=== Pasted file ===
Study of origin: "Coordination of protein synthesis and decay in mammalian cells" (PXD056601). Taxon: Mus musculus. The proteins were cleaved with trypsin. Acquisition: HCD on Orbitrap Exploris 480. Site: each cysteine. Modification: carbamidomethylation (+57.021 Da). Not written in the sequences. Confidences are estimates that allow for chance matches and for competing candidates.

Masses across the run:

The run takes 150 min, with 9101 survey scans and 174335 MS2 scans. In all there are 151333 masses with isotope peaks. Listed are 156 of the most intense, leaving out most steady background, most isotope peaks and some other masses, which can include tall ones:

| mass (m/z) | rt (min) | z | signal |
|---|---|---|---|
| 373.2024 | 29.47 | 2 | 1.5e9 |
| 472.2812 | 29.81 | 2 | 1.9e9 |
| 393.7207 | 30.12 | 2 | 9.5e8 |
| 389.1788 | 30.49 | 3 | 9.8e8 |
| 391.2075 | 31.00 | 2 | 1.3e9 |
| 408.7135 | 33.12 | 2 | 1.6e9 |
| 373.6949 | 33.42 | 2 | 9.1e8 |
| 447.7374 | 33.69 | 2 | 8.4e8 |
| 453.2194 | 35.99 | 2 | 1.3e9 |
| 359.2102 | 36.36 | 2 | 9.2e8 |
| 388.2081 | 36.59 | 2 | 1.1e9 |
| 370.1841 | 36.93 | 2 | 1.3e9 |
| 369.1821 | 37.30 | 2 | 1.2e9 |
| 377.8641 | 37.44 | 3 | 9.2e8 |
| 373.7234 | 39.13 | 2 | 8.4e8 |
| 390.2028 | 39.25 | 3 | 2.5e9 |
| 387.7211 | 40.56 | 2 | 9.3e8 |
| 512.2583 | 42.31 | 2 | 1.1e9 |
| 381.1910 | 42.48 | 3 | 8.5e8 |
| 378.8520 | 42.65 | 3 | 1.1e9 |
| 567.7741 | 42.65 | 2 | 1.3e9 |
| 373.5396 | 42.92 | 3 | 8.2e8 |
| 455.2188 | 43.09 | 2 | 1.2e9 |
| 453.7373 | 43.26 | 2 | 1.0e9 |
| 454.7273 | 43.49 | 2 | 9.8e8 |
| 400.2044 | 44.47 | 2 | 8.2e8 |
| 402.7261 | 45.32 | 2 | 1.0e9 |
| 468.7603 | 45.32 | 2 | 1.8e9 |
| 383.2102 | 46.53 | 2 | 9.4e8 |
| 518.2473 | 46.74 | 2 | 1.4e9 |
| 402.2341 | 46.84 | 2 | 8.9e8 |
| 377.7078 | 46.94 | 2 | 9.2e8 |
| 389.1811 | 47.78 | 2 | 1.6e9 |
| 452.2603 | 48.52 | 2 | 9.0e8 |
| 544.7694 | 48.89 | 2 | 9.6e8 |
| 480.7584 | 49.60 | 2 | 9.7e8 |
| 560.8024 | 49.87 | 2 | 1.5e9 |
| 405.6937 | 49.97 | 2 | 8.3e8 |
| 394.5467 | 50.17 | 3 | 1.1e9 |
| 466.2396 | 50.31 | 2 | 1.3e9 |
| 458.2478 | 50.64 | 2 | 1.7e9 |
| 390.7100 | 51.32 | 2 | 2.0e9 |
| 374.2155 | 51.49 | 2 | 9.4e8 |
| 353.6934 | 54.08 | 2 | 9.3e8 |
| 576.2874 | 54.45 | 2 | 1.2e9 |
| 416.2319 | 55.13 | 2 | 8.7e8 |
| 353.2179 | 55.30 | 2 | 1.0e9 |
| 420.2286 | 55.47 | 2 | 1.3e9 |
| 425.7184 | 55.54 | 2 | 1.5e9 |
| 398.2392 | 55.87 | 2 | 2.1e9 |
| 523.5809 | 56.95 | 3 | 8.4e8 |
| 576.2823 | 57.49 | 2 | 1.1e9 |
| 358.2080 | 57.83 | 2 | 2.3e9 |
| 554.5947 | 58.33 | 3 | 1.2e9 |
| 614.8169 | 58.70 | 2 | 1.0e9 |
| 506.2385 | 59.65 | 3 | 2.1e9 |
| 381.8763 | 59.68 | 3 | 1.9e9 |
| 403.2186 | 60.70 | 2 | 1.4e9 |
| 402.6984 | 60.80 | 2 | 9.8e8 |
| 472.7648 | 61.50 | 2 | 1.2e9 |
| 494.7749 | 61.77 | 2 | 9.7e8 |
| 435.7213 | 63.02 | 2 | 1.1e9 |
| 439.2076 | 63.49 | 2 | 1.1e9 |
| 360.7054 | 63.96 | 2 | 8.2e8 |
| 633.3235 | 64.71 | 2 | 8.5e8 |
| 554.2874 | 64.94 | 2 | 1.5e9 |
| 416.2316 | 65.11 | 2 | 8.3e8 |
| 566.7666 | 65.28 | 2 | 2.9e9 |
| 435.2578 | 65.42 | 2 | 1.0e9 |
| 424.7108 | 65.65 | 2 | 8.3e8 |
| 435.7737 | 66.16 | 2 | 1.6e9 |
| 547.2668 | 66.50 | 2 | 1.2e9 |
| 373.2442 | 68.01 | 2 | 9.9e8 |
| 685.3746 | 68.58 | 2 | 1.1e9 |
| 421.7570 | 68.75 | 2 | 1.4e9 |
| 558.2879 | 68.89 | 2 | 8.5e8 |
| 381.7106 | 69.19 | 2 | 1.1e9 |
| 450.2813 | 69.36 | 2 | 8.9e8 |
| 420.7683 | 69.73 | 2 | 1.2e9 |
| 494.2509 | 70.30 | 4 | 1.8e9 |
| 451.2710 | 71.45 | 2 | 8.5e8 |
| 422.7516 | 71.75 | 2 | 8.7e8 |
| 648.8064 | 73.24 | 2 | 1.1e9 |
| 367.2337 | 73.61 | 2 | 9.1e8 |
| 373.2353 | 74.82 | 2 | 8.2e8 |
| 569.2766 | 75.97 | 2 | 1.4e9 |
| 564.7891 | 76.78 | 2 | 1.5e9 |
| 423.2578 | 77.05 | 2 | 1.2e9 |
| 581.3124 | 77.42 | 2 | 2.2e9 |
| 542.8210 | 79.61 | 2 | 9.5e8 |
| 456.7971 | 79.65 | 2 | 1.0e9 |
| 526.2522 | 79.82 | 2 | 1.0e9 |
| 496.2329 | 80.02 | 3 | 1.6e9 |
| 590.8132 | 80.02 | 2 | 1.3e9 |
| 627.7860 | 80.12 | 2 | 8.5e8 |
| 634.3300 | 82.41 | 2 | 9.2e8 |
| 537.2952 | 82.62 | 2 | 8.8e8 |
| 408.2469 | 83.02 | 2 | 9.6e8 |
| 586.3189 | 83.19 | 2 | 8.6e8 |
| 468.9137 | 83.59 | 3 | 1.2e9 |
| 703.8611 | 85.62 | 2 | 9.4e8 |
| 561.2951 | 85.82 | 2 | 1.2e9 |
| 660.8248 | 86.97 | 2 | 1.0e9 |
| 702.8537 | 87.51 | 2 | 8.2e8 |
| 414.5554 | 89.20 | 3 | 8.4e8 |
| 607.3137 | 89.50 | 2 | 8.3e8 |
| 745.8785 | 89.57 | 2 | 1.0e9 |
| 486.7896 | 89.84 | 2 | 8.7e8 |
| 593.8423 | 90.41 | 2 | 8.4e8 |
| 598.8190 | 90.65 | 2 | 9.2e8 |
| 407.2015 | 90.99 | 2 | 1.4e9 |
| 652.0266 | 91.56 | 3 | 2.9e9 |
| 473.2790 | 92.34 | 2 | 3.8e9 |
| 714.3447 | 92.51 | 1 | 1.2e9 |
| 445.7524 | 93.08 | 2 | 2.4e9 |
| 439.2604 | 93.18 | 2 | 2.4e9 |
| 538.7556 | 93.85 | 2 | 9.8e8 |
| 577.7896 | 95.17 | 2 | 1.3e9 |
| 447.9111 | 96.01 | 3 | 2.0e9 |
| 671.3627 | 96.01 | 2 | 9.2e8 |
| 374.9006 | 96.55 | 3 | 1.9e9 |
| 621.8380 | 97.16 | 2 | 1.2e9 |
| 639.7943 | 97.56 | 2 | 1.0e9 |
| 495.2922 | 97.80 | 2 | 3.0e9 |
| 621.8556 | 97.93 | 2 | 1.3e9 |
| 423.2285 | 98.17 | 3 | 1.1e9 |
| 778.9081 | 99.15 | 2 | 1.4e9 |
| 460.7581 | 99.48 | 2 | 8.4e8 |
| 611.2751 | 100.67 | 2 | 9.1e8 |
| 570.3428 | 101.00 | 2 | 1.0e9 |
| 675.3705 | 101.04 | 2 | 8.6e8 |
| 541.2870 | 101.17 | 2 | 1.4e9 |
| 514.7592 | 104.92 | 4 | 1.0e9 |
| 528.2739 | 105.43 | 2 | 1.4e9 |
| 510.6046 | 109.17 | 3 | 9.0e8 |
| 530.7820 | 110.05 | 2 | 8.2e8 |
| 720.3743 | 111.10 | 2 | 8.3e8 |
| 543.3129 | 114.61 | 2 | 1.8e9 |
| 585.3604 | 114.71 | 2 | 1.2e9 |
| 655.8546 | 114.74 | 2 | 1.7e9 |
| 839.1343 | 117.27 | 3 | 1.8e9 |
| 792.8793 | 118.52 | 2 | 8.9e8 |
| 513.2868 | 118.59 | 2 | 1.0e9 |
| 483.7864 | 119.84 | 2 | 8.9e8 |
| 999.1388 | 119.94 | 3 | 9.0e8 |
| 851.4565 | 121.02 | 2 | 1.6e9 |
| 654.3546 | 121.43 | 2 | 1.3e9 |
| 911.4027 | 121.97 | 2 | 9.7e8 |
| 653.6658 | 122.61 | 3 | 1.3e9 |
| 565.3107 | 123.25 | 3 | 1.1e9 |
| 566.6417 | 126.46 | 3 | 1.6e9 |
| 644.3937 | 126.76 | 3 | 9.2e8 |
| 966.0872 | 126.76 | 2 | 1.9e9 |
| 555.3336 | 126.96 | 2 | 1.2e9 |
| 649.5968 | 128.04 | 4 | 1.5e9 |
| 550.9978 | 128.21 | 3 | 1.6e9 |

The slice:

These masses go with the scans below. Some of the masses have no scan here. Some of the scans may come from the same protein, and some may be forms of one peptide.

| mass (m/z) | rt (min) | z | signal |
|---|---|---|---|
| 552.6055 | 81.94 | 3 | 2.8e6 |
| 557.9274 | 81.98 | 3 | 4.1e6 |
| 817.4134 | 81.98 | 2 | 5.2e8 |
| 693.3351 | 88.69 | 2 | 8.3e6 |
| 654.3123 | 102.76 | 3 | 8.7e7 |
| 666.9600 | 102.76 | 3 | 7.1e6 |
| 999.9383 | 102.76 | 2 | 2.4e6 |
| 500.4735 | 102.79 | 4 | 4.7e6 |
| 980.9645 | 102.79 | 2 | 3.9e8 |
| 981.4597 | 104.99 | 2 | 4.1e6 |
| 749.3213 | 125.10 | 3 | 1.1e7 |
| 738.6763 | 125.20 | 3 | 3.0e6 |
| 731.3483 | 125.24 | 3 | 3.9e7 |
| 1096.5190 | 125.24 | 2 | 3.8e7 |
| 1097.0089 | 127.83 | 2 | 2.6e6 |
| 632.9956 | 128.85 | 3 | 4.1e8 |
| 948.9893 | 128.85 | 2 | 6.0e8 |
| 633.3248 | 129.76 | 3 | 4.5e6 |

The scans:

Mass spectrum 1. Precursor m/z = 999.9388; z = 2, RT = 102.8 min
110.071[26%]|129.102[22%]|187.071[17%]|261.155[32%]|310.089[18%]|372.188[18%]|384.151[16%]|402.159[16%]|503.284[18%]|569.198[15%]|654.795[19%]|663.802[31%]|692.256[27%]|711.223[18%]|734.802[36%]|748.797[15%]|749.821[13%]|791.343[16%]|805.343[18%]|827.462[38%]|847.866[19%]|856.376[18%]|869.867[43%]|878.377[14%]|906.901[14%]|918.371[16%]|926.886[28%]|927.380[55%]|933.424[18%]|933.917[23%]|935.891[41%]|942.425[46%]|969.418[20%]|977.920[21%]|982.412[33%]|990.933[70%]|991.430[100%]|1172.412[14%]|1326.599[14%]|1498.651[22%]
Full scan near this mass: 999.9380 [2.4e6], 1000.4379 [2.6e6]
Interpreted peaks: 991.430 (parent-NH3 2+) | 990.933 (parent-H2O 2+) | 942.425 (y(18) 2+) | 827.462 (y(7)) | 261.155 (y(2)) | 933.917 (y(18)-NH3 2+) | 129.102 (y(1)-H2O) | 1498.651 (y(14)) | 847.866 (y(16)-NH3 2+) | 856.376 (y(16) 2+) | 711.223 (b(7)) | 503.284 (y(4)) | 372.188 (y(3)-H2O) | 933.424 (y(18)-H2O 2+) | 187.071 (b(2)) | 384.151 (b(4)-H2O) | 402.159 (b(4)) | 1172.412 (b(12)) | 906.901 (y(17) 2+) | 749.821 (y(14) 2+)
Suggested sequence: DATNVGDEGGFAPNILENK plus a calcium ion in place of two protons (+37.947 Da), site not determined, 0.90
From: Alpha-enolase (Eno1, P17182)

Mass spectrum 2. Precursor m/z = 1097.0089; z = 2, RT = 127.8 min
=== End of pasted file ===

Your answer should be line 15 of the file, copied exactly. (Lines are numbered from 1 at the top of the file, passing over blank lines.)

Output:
| 359.2102 | 36.36 | 2 | 9.2e8 |